Young adults who need health insurance have more options under the health care overhaul, which generally allows them to stay on their parents’ plans until age 26. But employers have new options, too: They can encourage young employees to join Mom and Dad’s plan rather than sign up for the company policy.
Experts say the practice is uncommon, but some think more employers may consider this approach in the future.
When the small Philadelphia company where Ross Burlingame works suggested he sign up with his parents’ health plan, the 24-year-old was taken aback. Could his company legally require him to go on his parents’ plan, though its coverage wasn’t as good?
After discussing it with the company’s financial manager, he came to believe her suggestion was well intentioned. She offered him a $400 monthly voucher to use for either plan. If he went on his parents’ plan, their premium increase would probably be smaller than. But if he signed up with the company plan, which has a $1,000 monthly premium, he’d owe $600 out of pocket each month.
‘‘When they explained that their plan cost more than [the $400] they’d be giving me, it changed things,’’ he says.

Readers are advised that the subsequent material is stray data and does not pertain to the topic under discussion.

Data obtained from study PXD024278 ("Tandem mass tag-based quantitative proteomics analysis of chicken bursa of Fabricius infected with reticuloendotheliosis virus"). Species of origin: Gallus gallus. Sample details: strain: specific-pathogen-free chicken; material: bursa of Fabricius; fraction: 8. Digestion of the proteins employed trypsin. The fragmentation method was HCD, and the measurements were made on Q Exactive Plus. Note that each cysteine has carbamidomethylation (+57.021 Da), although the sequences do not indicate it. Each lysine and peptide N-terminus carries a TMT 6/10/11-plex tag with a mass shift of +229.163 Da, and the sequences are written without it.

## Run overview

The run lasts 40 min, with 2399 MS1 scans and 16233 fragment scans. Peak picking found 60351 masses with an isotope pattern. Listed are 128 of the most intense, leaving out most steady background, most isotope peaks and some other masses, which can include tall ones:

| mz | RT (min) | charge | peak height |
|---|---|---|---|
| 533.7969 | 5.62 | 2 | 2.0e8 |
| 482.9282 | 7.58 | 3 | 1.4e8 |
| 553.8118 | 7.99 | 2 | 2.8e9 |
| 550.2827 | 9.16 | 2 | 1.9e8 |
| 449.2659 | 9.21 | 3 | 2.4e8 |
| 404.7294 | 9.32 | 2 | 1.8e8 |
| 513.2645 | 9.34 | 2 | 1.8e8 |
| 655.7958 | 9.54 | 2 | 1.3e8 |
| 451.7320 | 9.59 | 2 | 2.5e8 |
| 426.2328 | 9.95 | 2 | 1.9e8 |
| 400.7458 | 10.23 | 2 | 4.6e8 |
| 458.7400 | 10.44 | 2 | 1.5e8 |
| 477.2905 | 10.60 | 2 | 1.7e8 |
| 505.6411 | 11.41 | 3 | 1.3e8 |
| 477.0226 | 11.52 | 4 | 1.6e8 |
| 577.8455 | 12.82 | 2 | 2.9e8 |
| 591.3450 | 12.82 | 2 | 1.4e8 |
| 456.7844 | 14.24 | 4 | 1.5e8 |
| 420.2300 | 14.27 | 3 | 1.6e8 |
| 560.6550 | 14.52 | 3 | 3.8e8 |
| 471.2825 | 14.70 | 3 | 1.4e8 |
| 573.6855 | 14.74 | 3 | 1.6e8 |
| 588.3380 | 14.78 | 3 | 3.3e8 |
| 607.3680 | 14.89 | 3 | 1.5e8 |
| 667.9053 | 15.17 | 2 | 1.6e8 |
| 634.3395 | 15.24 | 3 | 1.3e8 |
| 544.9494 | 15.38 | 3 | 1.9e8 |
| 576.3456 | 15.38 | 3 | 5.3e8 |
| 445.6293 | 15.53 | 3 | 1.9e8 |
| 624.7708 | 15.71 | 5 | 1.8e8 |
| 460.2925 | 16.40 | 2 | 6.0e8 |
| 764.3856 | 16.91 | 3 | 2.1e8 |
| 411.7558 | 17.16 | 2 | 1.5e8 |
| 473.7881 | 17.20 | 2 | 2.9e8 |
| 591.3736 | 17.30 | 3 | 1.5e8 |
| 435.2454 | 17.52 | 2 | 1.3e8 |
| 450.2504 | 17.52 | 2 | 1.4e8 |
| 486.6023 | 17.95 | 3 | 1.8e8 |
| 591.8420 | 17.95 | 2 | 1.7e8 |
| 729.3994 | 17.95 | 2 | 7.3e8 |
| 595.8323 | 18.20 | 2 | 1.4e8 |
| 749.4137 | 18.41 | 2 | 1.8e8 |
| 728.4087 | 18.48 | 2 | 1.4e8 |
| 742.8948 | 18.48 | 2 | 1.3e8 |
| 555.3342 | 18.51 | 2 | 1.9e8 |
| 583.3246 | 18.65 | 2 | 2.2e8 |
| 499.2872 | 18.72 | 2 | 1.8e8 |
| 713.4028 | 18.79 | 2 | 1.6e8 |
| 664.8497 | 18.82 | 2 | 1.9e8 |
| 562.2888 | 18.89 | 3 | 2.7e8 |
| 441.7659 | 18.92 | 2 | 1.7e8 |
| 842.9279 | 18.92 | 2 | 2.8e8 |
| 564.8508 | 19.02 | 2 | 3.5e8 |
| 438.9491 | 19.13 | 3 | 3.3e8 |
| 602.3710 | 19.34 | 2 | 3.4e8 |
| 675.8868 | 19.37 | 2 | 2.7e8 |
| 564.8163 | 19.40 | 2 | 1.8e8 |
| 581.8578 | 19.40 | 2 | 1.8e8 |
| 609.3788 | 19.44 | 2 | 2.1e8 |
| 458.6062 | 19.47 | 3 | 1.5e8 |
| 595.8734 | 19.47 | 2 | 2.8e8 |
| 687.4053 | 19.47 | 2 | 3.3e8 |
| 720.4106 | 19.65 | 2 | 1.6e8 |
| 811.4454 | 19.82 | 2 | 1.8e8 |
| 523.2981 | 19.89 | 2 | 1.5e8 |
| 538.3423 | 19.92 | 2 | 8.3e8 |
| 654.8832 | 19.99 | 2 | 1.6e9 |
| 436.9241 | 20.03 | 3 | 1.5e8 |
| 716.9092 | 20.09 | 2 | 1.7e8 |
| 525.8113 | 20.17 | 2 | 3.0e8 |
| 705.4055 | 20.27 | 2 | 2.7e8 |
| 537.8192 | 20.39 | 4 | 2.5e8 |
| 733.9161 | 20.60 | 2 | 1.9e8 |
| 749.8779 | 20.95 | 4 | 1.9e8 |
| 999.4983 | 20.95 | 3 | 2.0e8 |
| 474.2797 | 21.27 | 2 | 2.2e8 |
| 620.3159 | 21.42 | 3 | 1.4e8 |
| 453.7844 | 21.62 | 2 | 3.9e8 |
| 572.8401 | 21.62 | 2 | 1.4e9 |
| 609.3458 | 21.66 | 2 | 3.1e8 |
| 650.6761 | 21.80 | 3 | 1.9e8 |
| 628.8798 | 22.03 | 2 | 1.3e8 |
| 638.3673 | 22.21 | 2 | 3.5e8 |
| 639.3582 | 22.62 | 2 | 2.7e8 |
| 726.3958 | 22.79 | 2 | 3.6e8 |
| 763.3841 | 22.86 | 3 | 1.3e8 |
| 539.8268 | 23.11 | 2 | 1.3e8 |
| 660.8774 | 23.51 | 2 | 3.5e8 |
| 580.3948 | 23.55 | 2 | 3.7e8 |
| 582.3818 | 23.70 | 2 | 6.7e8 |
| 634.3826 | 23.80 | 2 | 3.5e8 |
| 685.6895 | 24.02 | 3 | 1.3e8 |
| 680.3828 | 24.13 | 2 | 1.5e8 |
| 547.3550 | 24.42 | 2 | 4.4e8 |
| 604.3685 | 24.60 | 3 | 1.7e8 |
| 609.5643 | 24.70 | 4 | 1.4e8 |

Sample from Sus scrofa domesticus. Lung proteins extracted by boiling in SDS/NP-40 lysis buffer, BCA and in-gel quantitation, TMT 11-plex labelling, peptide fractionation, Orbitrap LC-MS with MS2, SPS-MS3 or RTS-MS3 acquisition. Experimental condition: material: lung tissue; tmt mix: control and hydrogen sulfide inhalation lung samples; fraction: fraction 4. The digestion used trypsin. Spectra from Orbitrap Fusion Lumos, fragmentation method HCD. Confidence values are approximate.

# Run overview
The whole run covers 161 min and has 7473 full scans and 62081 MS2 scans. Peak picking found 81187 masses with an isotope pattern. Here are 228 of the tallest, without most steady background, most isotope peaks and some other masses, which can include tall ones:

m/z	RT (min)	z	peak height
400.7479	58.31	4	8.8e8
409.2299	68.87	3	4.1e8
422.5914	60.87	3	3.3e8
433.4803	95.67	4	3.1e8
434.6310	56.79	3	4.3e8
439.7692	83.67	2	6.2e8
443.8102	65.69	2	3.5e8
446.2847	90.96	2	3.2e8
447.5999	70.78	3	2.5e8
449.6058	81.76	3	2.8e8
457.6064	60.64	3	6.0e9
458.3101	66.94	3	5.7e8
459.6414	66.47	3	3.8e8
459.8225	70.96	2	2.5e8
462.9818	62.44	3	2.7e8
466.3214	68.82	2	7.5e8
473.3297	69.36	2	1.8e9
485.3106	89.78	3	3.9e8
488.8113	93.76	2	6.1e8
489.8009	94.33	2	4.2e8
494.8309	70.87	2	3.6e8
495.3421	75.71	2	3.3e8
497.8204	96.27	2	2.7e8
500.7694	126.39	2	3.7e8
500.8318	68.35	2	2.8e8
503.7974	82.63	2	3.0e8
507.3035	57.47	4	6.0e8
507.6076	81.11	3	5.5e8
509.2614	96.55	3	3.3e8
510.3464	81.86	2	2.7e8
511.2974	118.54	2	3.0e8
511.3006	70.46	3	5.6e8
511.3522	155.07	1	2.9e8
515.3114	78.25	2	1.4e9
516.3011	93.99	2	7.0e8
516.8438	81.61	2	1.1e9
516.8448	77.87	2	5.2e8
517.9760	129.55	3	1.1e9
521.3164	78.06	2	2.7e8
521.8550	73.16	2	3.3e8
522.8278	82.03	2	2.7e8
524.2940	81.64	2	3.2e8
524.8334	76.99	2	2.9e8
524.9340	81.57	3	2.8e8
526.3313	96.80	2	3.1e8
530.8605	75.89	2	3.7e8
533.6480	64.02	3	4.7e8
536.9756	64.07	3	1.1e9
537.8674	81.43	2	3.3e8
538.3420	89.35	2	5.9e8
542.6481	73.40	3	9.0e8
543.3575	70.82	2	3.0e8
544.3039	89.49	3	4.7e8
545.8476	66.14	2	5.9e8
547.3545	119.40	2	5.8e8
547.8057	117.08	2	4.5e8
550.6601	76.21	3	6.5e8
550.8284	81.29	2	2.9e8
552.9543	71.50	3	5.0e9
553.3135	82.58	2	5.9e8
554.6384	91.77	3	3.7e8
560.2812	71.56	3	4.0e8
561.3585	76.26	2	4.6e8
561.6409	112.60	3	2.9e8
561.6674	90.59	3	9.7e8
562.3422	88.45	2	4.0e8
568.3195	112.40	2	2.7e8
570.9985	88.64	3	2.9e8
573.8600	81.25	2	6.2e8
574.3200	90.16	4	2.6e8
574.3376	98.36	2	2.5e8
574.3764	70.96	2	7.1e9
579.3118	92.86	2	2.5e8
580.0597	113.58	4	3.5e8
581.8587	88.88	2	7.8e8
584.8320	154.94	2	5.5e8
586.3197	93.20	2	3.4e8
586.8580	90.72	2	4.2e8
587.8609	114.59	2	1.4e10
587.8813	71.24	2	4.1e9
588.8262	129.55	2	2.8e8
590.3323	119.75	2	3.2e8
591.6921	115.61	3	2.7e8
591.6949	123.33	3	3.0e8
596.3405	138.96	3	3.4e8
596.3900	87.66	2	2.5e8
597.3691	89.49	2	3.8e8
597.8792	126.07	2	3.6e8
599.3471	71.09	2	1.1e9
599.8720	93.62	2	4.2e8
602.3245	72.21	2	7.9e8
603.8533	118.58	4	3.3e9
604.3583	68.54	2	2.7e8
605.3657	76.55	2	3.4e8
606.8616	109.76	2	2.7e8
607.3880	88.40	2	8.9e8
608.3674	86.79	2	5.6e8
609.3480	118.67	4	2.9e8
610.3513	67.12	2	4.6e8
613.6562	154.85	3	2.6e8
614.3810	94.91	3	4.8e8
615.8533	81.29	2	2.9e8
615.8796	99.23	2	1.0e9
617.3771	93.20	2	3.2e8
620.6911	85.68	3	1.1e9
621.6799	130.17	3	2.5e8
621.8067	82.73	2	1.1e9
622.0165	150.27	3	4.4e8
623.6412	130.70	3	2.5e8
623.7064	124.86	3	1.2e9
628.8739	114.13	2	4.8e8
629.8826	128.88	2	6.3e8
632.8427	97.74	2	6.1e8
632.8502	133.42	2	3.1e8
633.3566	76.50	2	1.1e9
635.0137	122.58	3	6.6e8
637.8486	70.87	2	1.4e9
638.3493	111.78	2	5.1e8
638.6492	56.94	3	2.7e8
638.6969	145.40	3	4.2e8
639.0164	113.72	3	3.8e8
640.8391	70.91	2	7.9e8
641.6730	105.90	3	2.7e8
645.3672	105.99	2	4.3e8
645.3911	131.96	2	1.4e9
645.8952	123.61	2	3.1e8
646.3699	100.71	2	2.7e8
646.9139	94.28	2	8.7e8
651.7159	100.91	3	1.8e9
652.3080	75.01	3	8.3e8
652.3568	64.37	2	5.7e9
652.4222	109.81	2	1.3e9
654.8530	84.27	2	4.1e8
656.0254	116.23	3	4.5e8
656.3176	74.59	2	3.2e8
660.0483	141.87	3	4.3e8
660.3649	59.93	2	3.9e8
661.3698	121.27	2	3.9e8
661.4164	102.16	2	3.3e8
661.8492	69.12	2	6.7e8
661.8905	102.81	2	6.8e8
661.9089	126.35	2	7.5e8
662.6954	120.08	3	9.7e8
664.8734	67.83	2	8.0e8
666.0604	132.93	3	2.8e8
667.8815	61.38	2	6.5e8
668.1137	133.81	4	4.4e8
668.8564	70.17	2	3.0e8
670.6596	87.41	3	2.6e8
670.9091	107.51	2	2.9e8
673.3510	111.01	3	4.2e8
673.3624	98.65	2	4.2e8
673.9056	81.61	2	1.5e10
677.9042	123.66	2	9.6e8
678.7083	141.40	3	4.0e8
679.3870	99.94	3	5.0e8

It cost $140 a month to add Burlingame to the family plan.
Human resources specialists say it is common for employers to offer incentives to influence such decisions. For example, if an employee’s spouse can get coverage through his or her own job, ‘‘some plans apply a penalty if they don’t take the coverage,’’ says J.D. Piro, at Aon Hewitt. ‘‘You could do that for the adult child, as well.’’
As long as guidelines are spelled out and applied consistently, a company can provide financial incentives; the company could even decide that someone was not eligible for its plan.
The question is, why would employers want to do that? Young people generally have fewer health problems and are relatively inexpensive to insure. In 2009, just 11.8 percent of adults age 19 to 29 had health expenses that exceeded $1,000, compared with 26.5 percent of those between 30 and 64, according to Young Invincibles, an advocacy group for young adults.
But a company that buys insurance for its workers and pays premiums based on the number of people in the plan, as many small companies do, might find it advantageous to cover fewer people.
A wrinkle in the 2010 health law might prevent some adult children from joining parents’ plan. Until 2014, plans that haven’t changed their benefits or costs since the law became effective — need not cover adult children if the child can buy health insurance at his or her own job.